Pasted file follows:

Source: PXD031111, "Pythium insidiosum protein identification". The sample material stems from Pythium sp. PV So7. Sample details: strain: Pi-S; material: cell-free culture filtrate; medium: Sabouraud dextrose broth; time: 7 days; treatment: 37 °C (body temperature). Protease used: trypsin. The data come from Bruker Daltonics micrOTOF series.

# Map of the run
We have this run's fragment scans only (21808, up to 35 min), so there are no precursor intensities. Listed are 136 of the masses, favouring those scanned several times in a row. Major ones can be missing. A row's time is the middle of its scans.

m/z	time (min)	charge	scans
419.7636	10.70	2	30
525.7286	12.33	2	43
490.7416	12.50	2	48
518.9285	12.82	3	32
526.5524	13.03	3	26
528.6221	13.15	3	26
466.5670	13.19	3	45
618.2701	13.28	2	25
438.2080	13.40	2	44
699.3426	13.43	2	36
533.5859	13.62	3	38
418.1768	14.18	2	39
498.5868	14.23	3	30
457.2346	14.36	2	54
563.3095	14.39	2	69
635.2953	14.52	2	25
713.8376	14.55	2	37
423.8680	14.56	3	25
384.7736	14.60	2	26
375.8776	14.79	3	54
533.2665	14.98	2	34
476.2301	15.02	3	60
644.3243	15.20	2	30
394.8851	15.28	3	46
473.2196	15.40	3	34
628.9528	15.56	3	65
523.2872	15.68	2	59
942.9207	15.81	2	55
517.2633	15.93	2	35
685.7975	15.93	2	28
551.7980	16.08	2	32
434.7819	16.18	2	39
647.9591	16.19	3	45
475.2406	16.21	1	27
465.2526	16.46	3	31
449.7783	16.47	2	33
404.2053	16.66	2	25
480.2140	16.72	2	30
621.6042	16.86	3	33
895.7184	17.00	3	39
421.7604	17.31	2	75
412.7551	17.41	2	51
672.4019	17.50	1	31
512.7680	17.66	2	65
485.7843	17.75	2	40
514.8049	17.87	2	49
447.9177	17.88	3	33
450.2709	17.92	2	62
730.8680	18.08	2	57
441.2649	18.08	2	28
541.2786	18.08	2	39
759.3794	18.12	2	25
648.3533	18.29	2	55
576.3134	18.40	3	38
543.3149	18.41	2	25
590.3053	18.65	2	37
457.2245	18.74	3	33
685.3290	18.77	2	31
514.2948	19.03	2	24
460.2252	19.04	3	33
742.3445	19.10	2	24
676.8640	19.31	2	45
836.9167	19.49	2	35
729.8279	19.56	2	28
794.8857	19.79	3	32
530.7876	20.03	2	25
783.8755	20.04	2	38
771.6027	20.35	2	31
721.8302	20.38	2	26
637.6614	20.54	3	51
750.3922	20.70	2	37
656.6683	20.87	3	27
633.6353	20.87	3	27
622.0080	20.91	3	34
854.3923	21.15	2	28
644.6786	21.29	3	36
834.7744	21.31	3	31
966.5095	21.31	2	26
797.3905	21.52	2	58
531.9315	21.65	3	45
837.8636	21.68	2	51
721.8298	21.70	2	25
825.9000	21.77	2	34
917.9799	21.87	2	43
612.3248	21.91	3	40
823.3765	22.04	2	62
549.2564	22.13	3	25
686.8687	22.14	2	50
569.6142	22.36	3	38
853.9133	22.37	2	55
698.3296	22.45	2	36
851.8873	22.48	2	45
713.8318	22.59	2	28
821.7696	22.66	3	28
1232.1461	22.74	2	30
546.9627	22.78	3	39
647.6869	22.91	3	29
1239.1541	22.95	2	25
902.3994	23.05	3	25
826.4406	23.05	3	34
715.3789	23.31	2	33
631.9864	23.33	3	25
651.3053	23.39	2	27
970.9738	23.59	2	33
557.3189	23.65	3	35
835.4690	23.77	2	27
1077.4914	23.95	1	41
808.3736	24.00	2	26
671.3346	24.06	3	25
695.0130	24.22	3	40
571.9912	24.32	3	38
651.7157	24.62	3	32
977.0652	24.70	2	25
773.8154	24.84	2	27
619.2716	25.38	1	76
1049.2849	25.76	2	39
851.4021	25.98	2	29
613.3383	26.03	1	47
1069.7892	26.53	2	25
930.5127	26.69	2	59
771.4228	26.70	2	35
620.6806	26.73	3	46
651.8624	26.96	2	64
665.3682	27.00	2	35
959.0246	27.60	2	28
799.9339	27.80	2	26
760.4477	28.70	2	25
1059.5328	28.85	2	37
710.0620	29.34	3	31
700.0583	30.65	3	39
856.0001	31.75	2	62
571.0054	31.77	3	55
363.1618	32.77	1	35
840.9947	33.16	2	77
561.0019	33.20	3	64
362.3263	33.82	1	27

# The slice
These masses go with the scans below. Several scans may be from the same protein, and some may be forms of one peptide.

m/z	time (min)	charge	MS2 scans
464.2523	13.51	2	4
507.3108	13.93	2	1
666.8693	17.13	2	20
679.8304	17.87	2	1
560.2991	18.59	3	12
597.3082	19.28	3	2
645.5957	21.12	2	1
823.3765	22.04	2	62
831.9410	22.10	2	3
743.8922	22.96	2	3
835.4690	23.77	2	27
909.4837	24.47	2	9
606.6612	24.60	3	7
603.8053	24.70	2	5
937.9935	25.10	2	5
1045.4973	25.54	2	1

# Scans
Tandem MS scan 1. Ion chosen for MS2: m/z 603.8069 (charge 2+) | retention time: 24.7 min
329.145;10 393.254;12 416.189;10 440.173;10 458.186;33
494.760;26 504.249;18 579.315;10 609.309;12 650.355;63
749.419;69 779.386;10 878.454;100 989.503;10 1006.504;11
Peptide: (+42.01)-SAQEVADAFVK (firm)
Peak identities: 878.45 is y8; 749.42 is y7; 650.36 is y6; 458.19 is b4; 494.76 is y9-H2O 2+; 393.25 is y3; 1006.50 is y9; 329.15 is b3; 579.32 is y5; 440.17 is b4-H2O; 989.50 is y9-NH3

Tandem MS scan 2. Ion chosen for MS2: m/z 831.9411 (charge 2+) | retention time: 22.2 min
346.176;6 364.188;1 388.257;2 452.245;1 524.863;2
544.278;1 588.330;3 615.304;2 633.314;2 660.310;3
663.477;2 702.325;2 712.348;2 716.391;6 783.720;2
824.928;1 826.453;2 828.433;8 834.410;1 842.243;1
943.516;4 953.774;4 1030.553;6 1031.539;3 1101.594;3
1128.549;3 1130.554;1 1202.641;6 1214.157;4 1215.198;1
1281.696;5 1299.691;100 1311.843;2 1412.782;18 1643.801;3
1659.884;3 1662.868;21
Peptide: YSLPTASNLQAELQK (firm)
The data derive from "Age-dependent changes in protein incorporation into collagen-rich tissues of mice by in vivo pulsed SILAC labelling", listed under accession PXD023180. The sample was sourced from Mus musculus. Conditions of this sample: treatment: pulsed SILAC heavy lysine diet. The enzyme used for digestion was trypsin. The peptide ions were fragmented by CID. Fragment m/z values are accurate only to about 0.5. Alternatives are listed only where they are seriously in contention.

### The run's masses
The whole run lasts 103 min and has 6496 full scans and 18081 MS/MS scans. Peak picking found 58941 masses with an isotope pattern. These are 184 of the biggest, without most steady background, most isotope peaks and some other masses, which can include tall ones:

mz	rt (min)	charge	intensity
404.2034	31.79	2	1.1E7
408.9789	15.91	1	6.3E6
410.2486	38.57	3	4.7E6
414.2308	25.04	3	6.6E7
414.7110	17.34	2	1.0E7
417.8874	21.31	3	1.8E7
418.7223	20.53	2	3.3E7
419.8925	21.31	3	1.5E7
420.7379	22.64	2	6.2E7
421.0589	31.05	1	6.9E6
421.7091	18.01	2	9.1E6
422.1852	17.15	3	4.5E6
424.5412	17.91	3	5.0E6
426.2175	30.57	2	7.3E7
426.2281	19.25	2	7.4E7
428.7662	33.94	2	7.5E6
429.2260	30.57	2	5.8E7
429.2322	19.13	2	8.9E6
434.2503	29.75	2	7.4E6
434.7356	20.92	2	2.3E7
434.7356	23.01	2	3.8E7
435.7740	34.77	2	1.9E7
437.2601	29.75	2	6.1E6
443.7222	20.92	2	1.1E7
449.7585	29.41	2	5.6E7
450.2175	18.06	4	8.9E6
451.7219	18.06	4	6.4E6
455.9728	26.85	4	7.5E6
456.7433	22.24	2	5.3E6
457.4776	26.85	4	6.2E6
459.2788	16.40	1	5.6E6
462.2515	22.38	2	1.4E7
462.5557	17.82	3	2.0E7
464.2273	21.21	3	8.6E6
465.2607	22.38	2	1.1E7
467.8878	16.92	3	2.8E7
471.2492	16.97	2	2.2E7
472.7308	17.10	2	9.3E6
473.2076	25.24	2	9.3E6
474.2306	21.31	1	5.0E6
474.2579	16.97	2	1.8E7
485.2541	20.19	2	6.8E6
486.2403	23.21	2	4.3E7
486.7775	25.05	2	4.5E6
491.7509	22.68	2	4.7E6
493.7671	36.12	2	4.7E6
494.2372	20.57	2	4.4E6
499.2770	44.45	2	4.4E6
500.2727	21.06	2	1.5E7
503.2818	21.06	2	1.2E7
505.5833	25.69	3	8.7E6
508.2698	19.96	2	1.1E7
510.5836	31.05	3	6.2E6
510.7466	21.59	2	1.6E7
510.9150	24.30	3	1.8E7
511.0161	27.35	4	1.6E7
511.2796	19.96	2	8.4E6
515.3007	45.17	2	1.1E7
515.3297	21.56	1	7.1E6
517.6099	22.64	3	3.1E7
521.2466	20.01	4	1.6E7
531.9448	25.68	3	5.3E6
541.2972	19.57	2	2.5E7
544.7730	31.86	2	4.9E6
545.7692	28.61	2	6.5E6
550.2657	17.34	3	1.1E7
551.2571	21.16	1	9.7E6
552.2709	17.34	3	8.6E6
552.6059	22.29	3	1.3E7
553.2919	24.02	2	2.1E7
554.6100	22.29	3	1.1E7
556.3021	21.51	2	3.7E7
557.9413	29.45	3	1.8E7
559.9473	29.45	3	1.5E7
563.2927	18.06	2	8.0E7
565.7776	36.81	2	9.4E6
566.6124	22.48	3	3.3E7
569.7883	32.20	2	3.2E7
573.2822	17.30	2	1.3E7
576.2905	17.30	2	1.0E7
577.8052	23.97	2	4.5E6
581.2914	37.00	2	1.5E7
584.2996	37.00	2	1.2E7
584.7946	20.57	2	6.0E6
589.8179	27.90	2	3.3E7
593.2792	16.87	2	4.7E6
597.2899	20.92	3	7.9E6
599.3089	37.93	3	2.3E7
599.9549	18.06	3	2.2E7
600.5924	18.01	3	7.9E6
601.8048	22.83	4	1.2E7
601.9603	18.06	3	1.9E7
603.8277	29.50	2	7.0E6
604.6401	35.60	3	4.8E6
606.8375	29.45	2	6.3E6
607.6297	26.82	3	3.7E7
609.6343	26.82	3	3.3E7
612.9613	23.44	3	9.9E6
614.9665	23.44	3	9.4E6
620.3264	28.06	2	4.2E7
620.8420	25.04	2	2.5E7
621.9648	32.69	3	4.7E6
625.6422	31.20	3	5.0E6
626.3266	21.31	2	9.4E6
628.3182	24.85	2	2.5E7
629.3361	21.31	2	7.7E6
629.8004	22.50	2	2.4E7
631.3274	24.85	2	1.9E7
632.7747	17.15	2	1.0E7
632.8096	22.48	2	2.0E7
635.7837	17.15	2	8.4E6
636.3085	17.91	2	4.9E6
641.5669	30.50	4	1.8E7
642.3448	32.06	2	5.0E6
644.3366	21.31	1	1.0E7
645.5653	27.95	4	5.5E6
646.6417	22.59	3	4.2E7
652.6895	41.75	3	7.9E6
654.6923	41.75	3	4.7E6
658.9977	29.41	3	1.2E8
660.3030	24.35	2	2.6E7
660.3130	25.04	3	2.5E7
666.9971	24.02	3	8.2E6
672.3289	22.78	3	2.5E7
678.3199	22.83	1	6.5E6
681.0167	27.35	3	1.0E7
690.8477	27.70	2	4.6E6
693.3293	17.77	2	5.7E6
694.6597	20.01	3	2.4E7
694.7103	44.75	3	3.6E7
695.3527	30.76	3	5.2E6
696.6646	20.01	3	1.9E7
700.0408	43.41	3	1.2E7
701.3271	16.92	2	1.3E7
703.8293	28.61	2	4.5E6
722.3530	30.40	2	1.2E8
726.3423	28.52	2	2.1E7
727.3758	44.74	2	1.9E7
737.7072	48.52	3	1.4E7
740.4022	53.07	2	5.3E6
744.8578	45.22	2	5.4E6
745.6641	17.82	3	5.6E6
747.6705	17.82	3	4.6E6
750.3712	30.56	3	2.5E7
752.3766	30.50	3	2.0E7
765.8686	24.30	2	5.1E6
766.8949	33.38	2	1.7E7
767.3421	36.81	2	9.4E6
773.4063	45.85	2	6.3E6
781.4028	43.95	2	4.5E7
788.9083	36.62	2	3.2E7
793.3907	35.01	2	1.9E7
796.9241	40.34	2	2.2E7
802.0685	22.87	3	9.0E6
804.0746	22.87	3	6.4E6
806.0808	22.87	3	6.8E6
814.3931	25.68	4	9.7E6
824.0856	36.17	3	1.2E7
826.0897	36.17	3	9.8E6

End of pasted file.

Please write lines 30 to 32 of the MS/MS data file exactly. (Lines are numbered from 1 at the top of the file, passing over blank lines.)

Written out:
628.9528	15.56	3	65
523.2872	15.68	2	59
942.9207	15.81	2	55